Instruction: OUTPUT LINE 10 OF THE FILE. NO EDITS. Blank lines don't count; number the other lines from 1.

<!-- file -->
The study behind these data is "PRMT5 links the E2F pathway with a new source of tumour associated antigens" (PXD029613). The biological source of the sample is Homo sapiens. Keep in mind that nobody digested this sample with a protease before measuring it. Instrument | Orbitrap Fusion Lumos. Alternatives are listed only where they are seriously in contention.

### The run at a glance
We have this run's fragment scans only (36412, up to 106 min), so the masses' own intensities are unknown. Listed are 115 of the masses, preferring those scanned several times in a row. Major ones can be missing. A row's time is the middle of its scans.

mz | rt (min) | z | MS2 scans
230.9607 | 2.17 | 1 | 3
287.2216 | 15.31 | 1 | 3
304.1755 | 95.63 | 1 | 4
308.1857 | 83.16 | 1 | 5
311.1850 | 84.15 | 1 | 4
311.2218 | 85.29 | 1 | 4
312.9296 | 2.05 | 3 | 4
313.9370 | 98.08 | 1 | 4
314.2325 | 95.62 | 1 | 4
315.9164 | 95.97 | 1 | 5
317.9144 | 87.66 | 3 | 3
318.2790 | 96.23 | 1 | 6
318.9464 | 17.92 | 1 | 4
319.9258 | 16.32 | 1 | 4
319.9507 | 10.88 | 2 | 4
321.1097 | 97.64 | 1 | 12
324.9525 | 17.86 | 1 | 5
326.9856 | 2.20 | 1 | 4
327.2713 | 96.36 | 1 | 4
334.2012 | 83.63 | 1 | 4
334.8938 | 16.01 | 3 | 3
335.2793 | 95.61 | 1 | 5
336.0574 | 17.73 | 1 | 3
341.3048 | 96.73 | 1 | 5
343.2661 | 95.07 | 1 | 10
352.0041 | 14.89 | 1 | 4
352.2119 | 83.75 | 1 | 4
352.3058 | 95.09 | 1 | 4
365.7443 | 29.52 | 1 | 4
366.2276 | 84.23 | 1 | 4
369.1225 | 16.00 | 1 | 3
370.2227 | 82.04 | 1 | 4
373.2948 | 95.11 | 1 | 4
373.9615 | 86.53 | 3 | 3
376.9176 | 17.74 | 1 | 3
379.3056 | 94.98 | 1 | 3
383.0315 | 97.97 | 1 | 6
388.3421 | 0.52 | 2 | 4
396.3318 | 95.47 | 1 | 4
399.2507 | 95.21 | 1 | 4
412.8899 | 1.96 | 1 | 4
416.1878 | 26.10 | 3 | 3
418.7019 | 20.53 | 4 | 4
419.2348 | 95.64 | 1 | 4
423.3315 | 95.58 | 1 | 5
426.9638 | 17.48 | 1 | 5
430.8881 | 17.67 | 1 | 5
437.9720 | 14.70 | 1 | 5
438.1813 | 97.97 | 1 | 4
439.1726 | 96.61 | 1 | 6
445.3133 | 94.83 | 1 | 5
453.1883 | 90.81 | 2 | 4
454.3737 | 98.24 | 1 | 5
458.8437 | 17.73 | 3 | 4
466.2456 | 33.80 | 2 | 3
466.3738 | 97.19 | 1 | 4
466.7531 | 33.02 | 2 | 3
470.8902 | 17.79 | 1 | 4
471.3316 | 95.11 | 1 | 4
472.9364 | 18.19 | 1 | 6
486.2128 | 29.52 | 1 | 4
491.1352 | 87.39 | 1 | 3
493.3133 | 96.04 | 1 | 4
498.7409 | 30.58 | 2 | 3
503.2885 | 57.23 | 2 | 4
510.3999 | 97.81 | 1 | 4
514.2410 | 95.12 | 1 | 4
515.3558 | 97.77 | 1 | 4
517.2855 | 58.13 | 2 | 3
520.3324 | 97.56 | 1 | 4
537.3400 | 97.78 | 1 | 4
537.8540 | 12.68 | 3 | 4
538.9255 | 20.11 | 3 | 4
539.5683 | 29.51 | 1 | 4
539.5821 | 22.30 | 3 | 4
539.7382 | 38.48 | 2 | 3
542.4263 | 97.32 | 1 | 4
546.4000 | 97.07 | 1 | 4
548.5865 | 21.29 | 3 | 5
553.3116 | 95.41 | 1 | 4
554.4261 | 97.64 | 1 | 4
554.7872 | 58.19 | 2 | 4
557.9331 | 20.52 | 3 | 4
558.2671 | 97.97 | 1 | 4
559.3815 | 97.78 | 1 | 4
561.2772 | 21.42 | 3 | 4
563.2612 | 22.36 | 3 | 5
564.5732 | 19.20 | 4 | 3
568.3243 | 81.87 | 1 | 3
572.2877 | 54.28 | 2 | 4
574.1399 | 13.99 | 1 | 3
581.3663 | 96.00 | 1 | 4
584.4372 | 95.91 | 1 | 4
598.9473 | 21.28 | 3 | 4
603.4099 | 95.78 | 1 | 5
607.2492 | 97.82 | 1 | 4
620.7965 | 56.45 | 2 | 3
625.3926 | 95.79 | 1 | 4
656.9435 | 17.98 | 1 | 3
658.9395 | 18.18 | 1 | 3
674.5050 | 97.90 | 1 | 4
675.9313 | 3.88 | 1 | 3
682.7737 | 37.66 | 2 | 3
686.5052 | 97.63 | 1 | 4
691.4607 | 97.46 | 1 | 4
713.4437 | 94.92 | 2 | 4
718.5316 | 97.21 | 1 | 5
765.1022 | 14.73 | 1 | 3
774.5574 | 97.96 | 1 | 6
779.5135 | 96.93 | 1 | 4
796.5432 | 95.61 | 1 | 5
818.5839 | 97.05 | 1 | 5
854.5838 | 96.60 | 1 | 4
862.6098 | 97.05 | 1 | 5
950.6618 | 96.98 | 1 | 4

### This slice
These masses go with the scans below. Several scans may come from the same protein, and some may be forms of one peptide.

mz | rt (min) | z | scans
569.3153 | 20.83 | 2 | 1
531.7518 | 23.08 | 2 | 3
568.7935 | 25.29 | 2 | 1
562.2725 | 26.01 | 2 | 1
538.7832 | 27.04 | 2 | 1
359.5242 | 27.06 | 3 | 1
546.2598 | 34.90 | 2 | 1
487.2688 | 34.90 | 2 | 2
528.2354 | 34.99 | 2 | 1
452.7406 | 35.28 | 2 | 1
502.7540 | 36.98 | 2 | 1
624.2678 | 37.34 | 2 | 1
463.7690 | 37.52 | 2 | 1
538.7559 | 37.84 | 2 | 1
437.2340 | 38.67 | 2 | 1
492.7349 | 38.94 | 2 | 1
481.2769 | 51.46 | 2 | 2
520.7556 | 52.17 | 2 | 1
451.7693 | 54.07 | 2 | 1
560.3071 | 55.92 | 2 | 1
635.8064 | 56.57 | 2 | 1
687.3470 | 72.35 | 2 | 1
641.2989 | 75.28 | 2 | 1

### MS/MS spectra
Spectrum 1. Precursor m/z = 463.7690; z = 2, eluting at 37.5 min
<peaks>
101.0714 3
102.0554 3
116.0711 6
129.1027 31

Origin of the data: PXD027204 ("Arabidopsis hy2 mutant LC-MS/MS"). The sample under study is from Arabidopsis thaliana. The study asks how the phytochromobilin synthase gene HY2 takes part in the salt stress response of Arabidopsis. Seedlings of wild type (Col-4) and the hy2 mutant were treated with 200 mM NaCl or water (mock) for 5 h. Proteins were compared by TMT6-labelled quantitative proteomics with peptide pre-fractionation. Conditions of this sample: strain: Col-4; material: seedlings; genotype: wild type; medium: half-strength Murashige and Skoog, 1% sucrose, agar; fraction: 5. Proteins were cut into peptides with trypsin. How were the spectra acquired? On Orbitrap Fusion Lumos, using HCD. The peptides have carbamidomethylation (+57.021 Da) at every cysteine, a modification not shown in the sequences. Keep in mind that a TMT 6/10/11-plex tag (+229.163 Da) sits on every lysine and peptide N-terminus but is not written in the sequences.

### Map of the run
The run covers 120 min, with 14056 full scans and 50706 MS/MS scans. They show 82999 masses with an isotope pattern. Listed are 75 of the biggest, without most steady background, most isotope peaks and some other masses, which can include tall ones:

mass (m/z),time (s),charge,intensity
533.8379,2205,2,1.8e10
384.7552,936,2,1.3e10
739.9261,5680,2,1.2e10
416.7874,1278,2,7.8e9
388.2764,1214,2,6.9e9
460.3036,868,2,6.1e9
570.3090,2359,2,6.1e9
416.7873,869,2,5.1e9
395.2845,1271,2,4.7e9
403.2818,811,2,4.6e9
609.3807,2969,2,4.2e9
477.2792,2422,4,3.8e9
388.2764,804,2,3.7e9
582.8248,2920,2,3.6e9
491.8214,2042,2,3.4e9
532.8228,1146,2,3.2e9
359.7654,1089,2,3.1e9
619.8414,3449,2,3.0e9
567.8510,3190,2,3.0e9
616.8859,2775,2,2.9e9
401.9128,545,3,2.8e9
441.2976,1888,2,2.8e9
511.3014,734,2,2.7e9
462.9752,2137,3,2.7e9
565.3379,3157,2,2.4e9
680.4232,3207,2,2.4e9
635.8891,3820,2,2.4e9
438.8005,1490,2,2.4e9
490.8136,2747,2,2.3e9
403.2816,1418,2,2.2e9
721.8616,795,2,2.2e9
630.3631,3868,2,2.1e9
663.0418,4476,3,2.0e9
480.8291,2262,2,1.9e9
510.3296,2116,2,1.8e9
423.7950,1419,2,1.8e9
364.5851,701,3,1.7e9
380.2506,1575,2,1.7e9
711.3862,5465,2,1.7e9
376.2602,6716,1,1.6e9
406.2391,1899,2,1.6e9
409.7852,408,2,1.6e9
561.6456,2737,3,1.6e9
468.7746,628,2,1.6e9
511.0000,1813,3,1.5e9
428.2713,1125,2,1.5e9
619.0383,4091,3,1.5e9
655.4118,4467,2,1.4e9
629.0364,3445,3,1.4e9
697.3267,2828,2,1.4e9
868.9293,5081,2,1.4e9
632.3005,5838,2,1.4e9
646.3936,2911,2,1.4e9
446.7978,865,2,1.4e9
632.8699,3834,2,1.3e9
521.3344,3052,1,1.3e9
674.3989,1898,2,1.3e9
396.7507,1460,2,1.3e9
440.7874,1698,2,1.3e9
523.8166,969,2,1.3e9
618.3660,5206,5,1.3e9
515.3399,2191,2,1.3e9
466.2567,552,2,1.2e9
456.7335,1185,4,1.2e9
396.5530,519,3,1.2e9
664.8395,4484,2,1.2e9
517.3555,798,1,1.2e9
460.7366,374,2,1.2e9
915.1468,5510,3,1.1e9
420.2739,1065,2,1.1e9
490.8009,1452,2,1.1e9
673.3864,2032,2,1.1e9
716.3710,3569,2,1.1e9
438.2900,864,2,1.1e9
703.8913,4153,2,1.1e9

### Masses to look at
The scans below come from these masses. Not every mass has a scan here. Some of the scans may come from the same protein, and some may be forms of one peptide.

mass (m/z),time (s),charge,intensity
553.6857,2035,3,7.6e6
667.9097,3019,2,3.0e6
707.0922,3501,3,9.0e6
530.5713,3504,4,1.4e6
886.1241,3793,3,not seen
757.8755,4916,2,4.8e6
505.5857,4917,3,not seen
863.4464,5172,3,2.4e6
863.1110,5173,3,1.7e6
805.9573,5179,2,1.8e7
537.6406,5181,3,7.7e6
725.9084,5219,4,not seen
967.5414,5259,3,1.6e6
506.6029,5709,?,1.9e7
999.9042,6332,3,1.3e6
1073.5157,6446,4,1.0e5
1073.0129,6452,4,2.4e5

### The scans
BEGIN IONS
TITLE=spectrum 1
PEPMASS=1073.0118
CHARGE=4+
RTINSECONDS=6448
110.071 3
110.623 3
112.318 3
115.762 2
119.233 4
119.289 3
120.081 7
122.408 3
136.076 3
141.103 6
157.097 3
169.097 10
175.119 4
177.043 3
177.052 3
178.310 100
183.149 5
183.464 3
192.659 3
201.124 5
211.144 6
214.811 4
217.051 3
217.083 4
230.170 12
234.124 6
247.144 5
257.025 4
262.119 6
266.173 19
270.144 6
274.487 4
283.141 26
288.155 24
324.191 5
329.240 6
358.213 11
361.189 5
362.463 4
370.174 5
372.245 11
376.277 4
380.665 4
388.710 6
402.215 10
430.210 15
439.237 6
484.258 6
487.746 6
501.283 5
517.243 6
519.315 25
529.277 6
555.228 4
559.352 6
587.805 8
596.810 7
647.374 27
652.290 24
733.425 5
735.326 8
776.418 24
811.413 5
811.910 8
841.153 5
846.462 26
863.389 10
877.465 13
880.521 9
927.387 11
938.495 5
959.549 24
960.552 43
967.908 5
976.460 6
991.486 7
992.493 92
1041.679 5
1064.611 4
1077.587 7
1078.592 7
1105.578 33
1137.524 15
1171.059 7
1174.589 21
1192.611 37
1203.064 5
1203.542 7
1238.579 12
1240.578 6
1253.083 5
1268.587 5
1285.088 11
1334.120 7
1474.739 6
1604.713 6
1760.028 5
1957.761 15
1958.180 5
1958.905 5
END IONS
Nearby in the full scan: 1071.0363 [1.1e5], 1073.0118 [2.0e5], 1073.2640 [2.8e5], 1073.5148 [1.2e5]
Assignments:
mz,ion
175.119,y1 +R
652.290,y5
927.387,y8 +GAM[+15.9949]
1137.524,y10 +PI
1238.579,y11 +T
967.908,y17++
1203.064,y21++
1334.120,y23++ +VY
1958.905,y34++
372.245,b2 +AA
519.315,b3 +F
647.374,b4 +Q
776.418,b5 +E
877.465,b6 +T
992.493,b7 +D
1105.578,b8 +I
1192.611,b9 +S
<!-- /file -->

311.2218 | 85.29 | 1 | 4